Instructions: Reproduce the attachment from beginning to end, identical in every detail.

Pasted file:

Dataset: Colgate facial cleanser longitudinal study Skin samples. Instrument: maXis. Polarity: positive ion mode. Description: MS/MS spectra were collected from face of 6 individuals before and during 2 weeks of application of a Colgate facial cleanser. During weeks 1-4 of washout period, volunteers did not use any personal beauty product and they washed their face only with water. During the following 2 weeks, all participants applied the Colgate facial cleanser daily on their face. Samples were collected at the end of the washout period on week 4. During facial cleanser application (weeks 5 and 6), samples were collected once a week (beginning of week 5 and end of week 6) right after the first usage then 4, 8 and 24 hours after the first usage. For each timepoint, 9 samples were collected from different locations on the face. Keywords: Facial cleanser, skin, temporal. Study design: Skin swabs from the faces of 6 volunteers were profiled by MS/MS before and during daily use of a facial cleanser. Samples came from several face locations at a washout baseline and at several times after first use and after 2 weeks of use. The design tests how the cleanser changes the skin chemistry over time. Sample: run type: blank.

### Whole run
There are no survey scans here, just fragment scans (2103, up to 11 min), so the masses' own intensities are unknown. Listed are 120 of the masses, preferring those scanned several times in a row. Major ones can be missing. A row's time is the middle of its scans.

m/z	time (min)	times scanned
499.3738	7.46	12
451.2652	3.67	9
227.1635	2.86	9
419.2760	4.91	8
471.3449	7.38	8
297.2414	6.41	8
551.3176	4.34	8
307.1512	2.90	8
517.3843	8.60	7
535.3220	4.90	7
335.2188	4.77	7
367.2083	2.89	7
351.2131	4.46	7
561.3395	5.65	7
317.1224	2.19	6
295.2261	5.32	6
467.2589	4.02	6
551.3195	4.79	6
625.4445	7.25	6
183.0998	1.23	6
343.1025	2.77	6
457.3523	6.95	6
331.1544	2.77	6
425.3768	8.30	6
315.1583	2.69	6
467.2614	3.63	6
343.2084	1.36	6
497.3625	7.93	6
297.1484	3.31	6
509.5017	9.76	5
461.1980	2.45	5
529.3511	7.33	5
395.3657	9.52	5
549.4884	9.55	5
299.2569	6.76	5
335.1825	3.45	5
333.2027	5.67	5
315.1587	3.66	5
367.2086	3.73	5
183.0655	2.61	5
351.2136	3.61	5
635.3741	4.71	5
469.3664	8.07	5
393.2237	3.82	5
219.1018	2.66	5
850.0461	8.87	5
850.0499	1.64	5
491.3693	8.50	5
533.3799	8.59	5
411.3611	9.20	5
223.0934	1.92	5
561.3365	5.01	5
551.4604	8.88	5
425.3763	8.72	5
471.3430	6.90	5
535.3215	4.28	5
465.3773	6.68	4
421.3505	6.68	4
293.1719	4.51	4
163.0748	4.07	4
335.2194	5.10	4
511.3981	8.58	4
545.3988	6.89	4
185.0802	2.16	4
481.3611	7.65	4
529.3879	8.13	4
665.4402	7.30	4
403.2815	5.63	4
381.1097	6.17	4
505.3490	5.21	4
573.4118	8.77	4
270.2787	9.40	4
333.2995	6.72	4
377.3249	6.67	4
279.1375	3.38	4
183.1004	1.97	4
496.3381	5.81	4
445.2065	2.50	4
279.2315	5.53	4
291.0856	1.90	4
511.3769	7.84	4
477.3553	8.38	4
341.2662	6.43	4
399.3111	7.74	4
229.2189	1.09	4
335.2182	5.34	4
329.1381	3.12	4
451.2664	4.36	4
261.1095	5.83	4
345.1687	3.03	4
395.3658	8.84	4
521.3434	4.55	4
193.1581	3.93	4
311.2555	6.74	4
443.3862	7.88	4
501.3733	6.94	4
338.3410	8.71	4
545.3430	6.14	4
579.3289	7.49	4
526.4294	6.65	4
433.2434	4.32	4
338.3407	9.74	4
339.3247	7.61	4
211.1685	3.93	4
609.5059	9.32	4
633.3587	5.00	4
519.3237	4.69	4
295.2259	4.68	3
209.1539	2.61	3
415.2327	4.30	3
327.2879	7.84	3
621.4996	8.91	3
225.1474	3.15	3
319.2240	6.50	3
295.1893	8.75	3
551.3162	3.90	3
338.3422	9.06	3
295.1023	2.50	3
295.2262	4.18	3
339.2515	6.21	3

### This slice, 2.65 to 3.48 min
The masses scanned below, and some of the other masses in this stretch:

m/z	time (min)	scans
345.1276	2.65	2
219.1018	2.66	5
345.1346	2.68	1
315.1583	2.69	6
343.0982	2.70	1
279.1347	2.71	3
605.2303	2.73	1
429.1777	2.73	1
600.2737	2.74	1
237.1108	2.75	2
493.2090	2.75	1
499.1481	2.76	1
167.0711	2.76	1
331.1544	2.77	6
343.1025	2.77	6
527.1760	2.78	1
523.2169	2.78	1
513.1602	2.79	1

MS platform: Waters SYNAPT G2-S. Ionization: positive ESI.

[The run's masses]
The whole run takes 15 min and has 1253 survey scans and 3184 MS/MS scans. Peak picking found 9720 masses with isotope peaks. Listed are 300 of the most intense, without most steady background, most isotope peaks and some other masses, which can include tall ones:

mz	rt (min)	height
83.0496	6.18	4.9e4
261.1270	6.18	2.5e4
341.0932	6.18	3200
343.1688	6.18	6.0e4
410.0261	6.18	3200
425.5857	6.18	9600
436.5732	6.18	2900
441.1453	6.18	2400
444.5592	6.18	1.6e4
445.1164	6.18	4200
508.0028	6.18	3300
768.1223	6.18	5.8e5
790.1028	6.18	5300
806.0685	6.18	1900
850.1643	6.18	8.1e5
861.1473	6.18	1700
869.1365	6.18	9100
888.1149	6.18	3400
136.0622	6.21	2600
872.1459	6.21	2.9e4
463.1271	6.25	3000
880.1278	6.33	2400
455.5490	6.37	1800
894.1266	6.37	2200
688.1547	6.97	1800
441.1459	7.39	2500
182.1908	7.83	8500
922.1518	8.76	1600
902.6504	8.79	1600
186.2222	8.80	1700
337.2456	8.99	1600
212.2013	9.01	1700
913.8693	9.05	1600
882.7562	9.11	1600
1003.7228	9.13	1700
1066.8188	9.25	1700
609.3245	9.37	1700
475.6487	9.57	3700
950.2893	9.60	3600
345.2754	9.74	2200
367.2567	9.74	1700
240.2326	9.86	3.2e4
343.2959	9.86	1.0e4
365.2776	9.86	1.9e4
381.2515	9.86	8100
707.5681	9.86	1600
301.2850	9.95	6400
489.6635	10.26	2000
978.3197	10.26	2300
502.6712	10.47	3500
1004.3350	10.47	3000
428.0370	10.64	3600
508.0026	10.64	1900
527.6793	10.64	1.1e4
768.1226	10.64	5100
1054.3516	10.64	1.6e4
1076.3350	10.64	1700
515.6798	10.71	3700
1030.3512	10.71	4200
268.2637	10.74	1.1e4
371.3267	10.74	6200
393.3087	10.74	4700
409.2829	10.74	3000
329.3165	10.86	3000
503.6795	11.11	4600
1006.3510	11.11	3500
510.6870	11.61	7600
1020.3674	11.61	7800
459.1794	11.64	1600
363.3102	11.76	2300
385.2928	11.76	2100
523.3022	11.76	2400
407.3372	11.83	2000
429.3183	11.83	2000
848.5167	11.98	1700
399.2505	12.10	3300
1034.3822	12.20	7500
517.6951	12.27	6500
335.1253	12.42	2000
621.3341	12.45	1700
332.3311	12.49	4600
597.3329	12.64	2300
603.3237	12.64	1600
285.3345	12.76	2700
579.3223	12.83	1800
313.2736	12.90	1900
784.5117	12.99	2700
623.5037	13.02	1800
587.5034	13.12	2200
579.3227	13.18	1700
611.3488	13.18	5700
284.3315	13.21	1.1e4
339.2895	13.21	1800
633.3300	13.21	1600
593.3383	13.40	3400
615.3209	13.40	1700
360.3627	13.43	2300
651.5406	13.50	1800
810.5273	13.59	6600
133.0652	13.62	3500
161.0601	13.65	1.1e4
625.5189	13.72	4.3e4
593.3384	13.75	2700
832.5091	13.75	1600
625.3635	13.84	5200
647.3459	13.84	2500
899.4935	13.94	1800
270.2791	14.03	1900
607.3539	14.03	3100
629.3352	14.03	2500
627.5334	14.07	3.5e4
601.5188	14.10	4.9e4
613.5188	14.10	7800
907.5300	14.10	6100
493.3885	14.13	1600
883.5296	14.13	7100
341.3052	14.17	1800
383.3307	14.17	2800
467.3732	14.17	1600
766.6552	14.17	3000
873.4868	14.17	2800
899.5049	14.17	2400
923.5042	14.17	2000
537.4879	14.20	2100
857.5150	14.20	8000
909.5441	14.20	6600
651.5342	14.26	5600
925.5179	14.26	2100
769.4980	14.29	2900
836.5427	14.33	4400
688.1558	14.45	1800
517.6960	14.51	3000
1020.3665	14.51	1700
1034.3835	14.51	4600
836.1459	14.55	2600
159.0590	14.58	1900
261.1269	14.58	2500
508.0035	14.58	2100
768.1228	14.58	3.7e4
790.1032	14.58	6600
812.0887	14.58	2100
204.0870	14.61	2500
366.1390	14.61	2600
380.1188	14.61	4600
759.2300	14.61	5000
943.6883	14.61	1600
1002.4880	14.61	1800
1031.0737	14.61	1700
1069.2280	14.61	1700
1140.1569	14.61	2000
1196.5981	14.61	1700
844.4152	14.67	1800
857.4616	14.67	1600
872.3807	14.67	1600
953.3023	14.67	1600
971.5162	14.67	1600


Dataset: Colgate facial cleanser longitudinal study Skin samples. Instrument: maXis. Polarity: positive ion mode. Description: MS/MS spectra were collected from face of 6 individuals before and during 2 weeks of application of a Colgate facial cleanser. During weeks 1-4 of washout period, volunteers did not use any personal beauty product and they washed their face only with water. During the following 2 weeks, all participants applied the Colgate facial cleanser daily on their face. Samples were collected at the end of the washout period on week 4. During facial cleanser application (weeks 5 and 6), samples were collected once a week (beginning of week 5 and end of week 6) right after the first usage then 4, 8 and 24 hours after the first usage. For each timepoint, 9 samples were collected from different locations on the face. Keywords: Facial cleanser, skin, temporal. Study design: Skin swabs from the faces of 6 volunteers were profiled by MS/MS before and during daily use of a facial cleanser. Samples came from several face locations at a washout baseline and at several times after first use and after 2 weeks of use. The design tests how the cleanser changes the skin chemistry over time. Sample: run type: blank.

### Whole run
There are no survey scans here, just fragment scans (2103, up to 11 min), so the masses' own intensities are unknown. Listed are 120 of the masses, preferring those scanned several times in a row. Major ones can be missing. A row's time is the middle of its scans.

m/z	time (min)	times scanned
499.3738	7.46	12
451.2652	3.67	9
227.1635	2.86	9
419.2760	4.91	8
471.3449	7.38	8
297.2414	6.41	8
551.3176	4.34	8
307.1512	2.90	8
517.3843	8.60	7
535.3220	4.90	7
335.2188	4.77	7
367.2083	2.89	7
351.2131	4.46	7
561.3395	5.65	7
317.1224	2.19	6
295.2261	5.32	6
467.2589	4.02	6
551.3195	4.79	6
625.4445	7.25	6
183.0998	1.23	6
343.1025	2.77	6
457.3523	6.95	6
331.1544	2.77	6
425.3768	8.30	6
315.1583	2.69	6
467.2614	3.63	6
343.2084	1.36	6
497.3625	7.93	6
297.1484	3.31	6
509.5017	9.76	5
461.1980	2.45	5
529.3511	7.33	5
395.3657	9.52	5
549.4884	9.55	5
299.2569	6.76	5
335.1825	3.45	5
333.2027	5.67	5
315.1587	3.66	5
367.2086	3.73	5
183.0655	2.61	5
351.2136	3.61	5
635.3741	4.71	5
469.3664	8.07	5
393.2237	3.82	5
219.1018	2.66	5
850.0461	8.87	5
850.0499	1.64	5
491.3693	8.50	5
533.3799	8.59	5
411.3611	9.20	5
223.0934	1.92	5
561.3365	5.01	5
551.4604	8.88	5
425.3763	8.72	5
471.3430	6.90	5
535.3215	4.28	5
465.3773	6.68	4
421.3505	6.68	4
293.1719	4.51	4
163.0748	4.07	4
335.2194	5.10	4
511.3981	8.58	4
545.3988	6.89	4
185.0802	2.16	4
481.3611	7.65	4
529.3879	8.13	4
665.4402	7.30	4
403.2815	5.63	4
381.1097	6.17	4
505.3490	5.21	4
573.4118	8.77	4
270.2787	9.40	4
333.2995	6.72	4
377.3249	6.67	4
279.1375	3.38	4
183.1004	1.97	4
496.3381	5.81	4
445.2065	2.50	4
279.2315	5.53	4
291.0856	1.90	4
511.3769	7.84	4
477.3553	8.38	4
341.2662	6.43	4
399.3111	7.74	4
229.2189	1.09	4
335.2182	5.34	4
329.1381	3.12	4
451.2664	4.36	4
261.1095	5.83	4
345.1687	3.03	4
395.3658	8.84	4
521.3434	4.55	4
193.1581	3.93	4
311.2555	6.74	4
443.3862	7.88	4
501.3733	6.94	4
338.3410	8.71	4
545.3430	6.14	4
579.3289	7.49	4
526.4294	6.65	4
433.2434	4.32	4
338.3407	9.74	4
339.3247	7.61	4
211.1685	3.93	4
609.5059	9.32	4
633.3587	5.00	4
519.3237	4.69	4
295.2259	4.68	3
209.1539	2.61	3
415.2327	4.30	3
327.2879	7.84	3
621.4996	8.91	3
225.1474	3.15	3
319.2240	6.50	3
295.1893	8.75	3
551.3162	3.90	3
338.3422	9.06	3
295.1023	2.50	3
295.2262	4.18	3
339.2515	6.21	3

### This slice, 2.65 to 3.48 min
The masses scanned below, and some of the other masses in this stretch:

m/z	time (min)	scans
345.1276	2.65	2
219.1018	2.66	5
345.1346	2.68	1
315.1583	2.69	6
343.0982	2.70	1
279.1347	2.71	3
605.2303	2.73	1
429.1777	2.73	1
600.2737	2.74	1
237.1108	2.75	2
493.2090	2.75	1
499.1481	2.76	1
167.0711	2.76	1
331.1544	2.77	6
343.1025	2.77	6
527.1760	2.78	1
523.2169	2.78	1
513.1602	2.79	1

MS platform: Waters SYNAPT G2-S. Ionization: positive ESI.

[The run's masses]
The whole run takes 15 min and has 1253 survey scans and 3184 MS/MS scans. Peak picking found 9720 masses with isotope peaks. Listed are 300 of the most intense, without most steady background, most isotope peaks and some other masses, which can include tall ones:

mz	rt (min)	height
83.0496	6.18	4.9e4
261.1270	6.18	2.5e4
341.0932	6.18	3200
343.1688	6.18	6.0e4
410.0261	6.18	3200
425.5857	6.18	9600
436.5732	6.18	2900
441.1453	6.18	2400
444.5592	6.18	1.6e4
445.1164	6.18	4200
508.0028	6.18	3300
768.1223	6.18	5.8e5
790.1028	6.18	5300
806.0685	6.18	1900
850.1643	6.18	8.1e5
861.1473	6.18	1700
869.1365	6.18	9100
888.1149	6.18	3400
136.0622	6.21	2600
872.1459	6.21	2.9e4
463.1271	6.25	3000
880.1278	6.33	2400
455.5490	6.37	1800
894.1266	6.37	2200
688.1547	6.97	1800
441.1459	7.39	2500
182.1908	7.83	8500
922.1518	8.76	1600
902.6504	8.79	1600
186.2222	8.80	1700
337.2456	8.99	1600
212.2013	9.01	1700
913.8693	9.05	1600
882.7562	9.11	1600
1003.7228	9.13	1700
1066.8188	9.25	1700
609.3245	9.37	1700
475.6487	9.57	3700
950.2893	9.60	3600
345.2754	9.74	2200
367.2567	9.74	1700
240.2326	9.86	3.2e4
343.2959	9.86	1.0e4
365.2776	9.86	1.9e4
381.2515	9.86	8100
707.5681	9.86	1600
301.2850	9.95	6400
489.6635	10.26	2000
978.3197	10.26	2300
502.6712	10.47	3500
1004.3350	10.47	3000
428.0370	10.64	3600
508.0026	10.64	1900
527.6793	10.64	1.1e4
768.1226	10.64	5100
1054.3516	10.64	1.6e4
1076.3350	10.64	1700
515.6798	10.71	3700
1030.3512	10.71	4200
268.2637	10.74	1.1e4
371.3267	10.74	6200
393.3087	10.74	4700
409.2829	10.74	3000
329.3165	10.86	3000
503.6795	11.11	4600
1006.3510	11.11	3500
510.6870	11.61	7600
1020.3674	11.61	7800
459.1794	11.64	1600
363.3102	11.76	2300
385.2928	11.76	2100
523.3022	11.76	2400
407.3372	11.83	2000
429.3183	11.83	2000
848.5167	11.98	1700
399.2505	12.10	3300
1034.3822	12.20	7500
517.6951	12.27	6500
335.1253	12.42	2000
621.3341	12.45	1700
332.3311	12.49	4600
597.3329	12.64	2300
603.3237	12.64	1600
285.3345	12.76	2700
579.3223	12.83	1800
313.2736	12.90	1900
784.5117	12.99	2700
623.5037	13.02	1800
587.5034	13.12	2200
579.3227	13.18	1700
611.3488	13.18	5700
284.3315	13.21	1.1e4
339.2895	13.21	1800
633.3300	13.21	1600
593.3383	13.40	3400
615.3209	13.40	1700
360.3627	13.43	2300
651.5406	13.50	1800
810.5273	13.59	6600
133.0652	13.62	3500
161.0601	13.65	1.1e4
625.5189	13.72	4.3e4
593.3384	13.75	2700
832.5091	13.75	1600
625.3635	13.84	5200
647.3459	13.84	2500
899.4935	13.94	1800
270.2791	14.03	1900
607.3539	14.03	3100
629.3352	14.03	2500
627.5334	14.07	3.5e4
601.5188	14.10	4.9e4
613.5188	14.10	7800
907.5300	14.10	6100
493.3885	14.13	1600
883.5296	14.13	7100
341.3052	14.17	1800
383.3307	14.17	2800
467.3732	14.17	1600
766.6552	14.17	3000
873.4868	14.17	2800
899.5049	14.17	2400
923.5042	14.17	2000
537.4879	14.20	2100
857.5150	14.20	8000
909.5441	14.20	6600
651.5342	14.26	5600
925.5179	14.26	2100
769.4980	14.29	2900
836.5427	14.33	4400
688.1558	14.45	1800
517.6960	14.51	3000
1020.3665	14.51	1700
1034.3835	14.51	4600
836.1459	14.55	2600
159.0590	14.58	1900
261.1269	14.58	2500
508.0035	14.58	2100
768.1228	14.58	3.7e4
790.1032	14.58	6600
812.0887	14.58	2100
204.0870	14.61	2500
366.1390	14.61	2600
380.1188	14.61	4600
759.2300	14.61	5000
943.6883	14.61	1600
1002.4880	14.61	1800
1031.0737	14.61	1700
1069.2280	14.61	1700
1140.1569	14.61	2000
1196.5981	14.61	1700
844.4152	14.67	1800
857.4616	14.67	1600
872.3807	14.67	1600
953.3023	14.67	1600
971.5162	14.67	1600